Cyclura rileyi is amongst the most threatened of the West Indian rock iguanas, with two of its three recognised subspecies being listed as critically endangered by the IUCN, and the third as endangered (6). One of the most devastating impacts has been the large-scale habitat destruction by European and American colonialists, who cleared forests for conversion to agriculture, and introduced many non-native plants and animals (6). The San Salvador iguana now has a relatively remote distribution away from most human settlements, but a large and varied range of threats nevertheless continue to make their prospects of long-term survival tenuous (4) (7).
The species is vulnerable to introduced predators and feral animals such as cats, dogs and rats, with rats recently discovered on Guana, Low, High, and Pigeon Cays, and juvenile iguanas noticeably scarce on Guana and Low Cays (4) (7). Habitat degradation is also a concern, with vegetation being damaged by catastrophic storms and hurricanes in the areas, as well as by the larvae of an introduced moth (Cactoblastis cactorum), which are devastating the prickly-pear cacti (Opuntia stricta), an important food source for iguanas on several cays (4) (7). Sadly, there are no known means of controlling the moth (4) (7). A mysterious ‘die-off’ also occurred on Guana Cay in spring 1994, possibly as the result of disease (4). However, it has also been suggested that mosquito control chemicals, which had recently been implemented to aid a growing tourism industry, could have been the culprit (4). Disease could potentially be catastrophic to many of the subpopulations due to their small and isolated nature (7). Small populations are also likely to suffer from the negative effects of inbreeding, diminishing their viability (4). A further threat to most, if not all, populations, is rising sea levels, which threaten to swamp much of the iguana’s existing habitat in the future (6).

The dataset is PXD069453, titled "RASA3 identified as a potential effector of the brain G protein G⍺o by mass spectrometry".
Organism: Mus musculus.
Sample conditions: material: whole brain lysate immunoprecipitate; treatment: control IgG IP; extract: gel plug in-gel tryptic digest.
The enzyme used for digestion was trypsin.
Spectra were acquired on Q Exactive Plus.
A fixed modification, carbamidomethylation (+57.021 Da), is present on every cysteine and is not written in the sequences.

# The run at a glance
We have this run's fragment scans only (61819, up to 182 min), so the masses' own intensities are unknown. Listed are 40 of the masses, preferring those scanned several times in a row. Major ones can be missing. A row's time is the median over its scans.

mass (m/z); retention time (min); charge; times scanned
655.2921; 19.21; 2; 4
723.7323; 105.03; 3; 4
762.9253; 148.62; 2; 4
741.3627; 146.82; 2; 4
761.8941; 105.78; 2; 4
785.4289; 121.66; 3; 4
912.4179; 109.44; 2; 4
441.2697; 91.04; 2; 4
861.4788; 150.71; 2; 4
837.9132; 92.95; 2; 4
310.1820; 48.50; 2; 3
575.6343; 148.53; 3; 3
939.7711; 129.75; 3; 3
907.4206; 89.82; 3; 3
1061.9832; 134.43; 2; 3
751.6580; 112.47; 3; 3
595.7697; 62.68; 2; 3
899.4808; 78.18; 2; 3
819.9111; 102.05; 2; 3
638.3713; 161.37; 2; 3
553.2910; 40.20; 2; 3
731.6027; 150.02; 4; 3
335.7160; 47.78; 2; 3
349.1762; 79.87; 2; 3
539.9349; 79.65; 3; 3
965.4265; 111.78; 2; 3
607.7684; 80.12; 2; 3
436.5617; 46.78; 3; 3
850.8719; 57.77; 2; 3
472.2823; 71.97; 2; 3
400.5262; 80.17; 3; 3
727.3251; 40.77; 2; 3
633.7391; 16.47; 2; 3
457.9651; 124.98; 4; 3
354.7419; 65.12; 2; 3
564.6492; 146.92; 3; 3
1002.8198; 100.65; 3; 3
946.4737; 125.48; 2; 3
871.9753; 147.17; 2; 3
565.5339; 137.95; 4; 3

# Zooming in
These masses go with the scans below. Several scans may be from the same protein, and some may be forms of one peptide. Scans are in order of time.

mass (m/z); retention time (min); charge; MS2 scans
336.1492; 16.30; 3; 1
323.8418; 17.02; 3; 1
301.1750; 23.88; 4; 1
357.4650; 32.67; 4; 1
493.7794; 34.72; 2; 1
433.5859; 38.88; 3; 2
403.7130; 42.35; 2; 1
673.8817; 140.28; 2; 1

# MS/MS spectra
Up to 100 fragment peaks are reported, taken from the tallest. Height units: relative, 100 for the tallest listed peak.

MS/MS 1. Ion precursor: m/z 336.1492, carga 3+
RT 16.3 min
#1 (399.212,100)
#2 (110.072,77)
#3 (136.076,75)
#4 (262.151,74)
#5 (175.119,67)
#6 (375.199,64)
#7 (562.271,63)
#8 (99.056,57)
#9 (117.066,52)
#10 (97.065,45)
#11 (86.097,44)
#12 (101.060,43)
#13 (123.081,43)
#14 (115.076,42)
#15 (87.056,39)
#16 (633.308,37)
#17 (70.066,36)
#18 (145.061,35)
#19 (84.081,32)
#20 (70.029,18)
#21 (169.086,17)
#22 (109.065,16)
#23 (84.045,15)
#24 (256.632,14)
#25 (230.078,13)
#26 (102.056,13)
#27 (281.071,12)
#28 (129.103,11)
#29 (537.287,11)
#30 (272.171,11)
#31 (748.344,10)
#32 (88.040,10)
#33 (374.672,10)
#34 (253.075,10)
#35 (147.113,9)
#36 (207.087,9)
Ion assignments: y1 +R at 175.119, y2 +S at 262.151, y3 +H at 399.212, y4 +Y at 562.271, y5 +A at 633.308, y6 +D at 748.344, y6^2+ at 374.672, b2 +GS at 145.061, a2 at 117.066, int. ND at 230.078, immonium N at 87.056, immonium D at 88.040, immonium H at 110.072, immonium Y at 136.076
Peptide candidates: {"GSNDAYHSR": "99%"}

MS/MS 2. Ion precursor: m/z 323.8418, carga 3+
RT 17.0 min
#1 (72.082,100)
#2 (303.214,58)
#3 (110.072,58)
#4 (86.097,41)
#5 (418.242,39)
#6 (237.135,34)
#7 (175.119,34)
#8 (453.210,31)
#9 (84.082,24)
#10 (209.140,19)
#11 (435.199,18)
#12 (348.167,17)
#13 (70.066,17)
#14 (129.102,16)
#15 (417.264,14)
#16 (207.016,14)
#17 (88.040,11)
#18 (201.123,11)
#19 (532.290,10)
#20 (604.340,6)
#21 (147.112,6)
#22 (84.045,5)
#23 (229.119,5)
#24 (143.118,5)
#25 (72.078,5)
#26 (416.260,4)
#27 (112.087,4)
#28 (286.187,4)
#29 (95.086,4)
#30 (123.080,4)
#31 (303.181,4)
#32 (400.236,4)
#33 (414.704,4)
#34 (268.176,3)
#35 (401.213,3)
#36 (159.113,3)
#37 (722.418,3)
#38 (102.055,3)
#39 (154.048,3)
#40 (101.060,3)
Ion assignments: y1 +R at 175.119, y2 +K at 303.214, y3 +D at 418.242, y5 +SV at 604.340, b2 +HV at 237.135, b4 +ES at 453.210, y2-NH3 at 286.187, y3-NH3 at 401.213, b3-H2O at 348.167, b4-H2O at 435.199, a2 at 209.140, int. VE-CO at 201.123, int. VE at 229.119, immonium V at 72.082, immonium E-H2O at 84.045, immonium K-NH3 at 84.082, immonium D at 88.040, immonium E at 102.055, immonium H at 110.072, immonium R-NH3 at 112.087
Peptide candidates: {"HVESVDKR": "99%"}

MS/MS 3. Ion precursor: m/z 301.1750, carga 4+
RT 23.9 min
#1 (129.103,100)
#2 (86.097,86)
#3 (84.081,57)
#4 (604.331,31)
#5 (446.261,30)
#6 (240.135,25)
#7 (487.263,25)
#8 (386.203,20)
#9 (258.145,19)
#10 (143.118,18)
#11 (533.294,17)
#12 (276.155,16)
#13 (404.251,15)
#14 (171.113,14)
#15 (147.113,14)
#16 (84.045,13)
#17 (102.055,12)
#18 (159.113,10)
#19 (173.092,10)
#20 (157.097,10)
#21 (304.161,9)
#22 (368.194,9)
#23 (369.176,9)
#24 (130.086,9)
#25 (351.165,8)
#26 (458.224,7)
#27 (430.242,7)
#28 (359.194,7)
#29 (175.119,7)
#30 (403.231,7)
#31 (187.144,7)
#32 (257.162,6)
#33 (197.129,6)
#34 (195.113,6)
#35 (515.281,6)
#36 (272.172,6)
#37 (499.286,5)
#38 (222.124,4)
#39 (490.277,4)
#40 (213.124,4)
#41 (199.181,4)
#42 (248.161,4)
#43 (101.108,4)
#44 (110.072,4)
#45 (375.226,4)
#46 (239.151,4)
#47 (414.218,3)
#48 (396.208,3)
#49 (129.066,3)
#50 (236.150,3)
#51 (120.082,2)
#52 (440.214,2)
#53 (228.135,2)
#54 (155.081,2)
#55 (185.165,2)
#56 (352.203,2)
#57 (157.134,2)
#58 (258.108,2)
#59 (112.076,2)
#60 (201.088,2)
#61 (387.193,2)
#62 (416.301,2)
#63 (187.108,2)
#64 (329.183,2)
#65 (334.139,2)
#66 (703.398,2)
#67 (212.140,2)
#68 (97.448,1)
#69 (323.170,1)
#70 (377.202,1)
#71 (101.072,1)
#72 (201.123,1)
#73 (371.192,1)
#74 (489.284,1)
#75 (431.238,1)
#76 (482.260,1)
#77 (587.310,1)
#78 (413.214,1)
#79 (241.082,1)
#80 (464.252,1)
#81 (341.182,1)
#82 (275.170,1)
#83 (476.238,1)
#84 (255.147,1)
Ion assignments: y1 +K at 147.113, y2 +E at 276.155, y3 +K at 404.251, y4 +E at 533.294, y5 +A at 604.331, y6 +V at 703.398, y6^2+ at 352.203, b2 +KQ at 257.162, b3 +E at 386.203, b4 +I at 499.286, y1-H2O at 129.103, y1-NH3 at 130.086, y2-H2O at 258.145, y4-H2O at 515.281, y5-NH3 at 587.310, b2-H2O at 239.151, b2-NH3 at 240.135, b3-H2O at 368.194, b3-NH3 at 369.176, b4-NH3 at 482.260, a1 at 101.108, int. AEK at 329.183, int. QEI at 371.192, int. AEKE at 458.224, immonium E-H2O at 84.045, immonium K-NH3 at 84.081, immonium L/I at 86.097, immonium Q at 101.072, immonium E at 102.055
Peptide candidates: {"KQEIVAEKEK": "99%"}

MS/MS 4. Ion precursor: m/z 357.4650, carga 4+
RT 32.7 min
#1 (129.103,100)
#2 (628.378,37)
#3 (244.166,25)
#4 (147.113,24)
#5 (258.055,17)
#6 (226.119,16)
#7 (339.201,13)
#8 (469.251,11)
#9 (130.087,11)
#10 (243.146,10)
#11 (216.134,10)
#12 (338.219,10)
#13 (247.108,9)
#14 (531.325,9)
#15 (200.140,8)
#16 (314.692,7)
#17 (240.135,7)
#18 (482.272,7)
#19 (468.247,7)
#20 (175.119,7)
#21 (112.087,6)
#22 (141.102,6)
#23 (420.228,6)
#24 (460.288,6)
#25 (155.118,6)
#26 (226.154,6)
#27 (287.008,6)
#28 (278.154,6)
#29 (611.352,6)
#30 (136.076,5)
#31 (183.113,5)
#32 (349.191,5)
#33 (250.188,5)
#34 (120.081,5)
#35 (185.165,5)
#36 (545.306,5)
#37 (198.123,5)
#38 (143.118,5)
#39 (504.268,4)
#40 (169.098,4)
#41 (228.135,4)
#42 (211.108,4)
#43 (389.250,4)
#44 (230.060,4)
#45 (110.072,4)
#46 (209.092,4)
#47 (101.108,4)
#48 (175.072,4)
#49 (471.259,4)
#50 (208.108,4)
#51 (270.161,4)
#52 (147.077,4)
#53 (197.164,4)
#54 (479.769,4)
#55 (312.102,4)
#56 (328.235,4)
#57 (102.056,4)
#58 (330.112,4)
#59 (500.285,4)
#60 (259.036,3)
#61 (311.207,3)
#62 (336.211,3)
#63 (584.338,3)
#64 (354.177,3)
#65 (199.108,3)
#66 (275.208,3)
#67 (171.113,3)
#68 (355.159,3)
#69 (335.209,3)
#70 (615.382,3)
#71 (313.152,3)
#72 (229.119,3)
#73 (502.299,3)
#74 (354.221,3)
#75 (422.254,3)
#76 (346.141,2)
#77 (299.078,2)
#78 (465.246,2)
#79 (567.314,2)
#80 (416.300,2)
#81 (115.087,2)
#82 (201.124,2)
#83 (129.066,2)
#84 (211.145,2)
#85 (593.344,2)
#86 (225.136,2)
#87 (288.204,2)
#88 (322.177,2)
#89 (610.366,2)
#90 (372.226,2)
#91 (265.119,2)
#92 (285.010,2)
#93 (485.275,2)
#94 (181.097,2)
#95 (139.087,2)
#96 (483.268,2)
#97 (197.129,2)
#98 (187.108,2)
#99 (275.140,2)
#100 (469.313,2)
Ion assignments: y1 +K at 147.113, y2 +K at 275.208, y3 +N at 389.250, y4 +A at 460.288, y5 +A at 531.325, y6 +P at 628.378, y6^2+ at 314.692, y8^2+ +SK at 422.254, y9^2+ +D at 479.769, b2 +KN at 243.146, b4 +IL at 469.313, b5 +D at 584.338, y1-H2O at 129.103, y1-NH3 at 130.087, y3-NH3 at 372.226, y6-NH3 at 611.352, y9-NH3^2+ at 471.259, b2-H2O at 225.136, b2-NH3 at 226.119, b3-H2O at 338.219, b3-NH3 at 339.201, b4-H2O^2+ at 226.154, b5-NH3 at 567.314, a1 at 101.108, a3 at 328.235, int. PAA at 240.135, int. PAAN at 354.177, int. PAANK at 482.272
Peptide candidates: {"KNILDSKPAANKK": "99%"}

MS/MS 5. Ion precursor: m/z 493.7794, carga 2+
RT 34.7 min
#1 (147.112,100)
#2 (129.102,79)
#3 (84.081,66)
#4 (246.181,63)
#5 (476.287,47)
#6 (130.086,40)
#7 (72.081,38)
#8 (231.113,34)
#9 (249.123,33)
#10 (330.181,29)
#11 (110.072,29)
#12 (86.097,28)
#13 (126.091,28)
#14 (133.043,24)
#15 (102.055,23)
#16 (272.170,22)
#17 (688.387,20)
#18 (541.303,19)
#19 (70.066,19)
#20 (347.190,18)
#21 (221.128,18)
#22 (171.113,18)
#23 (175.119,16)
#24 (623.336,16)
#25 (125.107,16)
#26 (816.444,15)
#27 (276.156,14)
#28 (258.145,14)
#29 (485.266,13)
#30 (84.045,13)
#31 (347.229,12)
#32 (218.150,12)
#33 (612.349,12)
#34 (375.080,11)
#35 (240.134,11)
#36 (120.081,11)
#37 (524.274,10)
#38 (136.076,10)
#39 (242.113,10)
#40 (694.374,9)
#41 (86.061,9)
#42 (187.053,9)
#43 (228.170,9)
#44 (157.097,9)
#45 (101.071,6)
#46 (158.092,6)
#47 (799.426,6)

An additional threat to the small population of White Cay iguanas (C. r. cristata) is the invasion of Australian pine trees (Casuarina), which have begun to dominate the vegetation on White Cay, attracting numerous birds of prey (falcons) during winter and migration (6). There is also evidence of illegal smuggling of the White Cay iguana (C. r. cristata), which probably poses the greatest threat to this subspecies, together with the possibility of introduced animals (4). Indeed, a raccoon discovered on White Cay apparently killed a significant proportion of the small iguana population, particularly juveniles and females (4), before it was removed in 1997 (6).
Fortunately, the Acklin’s iguana (C. r. nuchalis) populations seems to be fairly stable, although introduced hutia (Geocapromys ingrahami) on a neighbouring cay may be affecting the vegetation available to the subspecies, and the potential for illegal poaching remains a threat (4).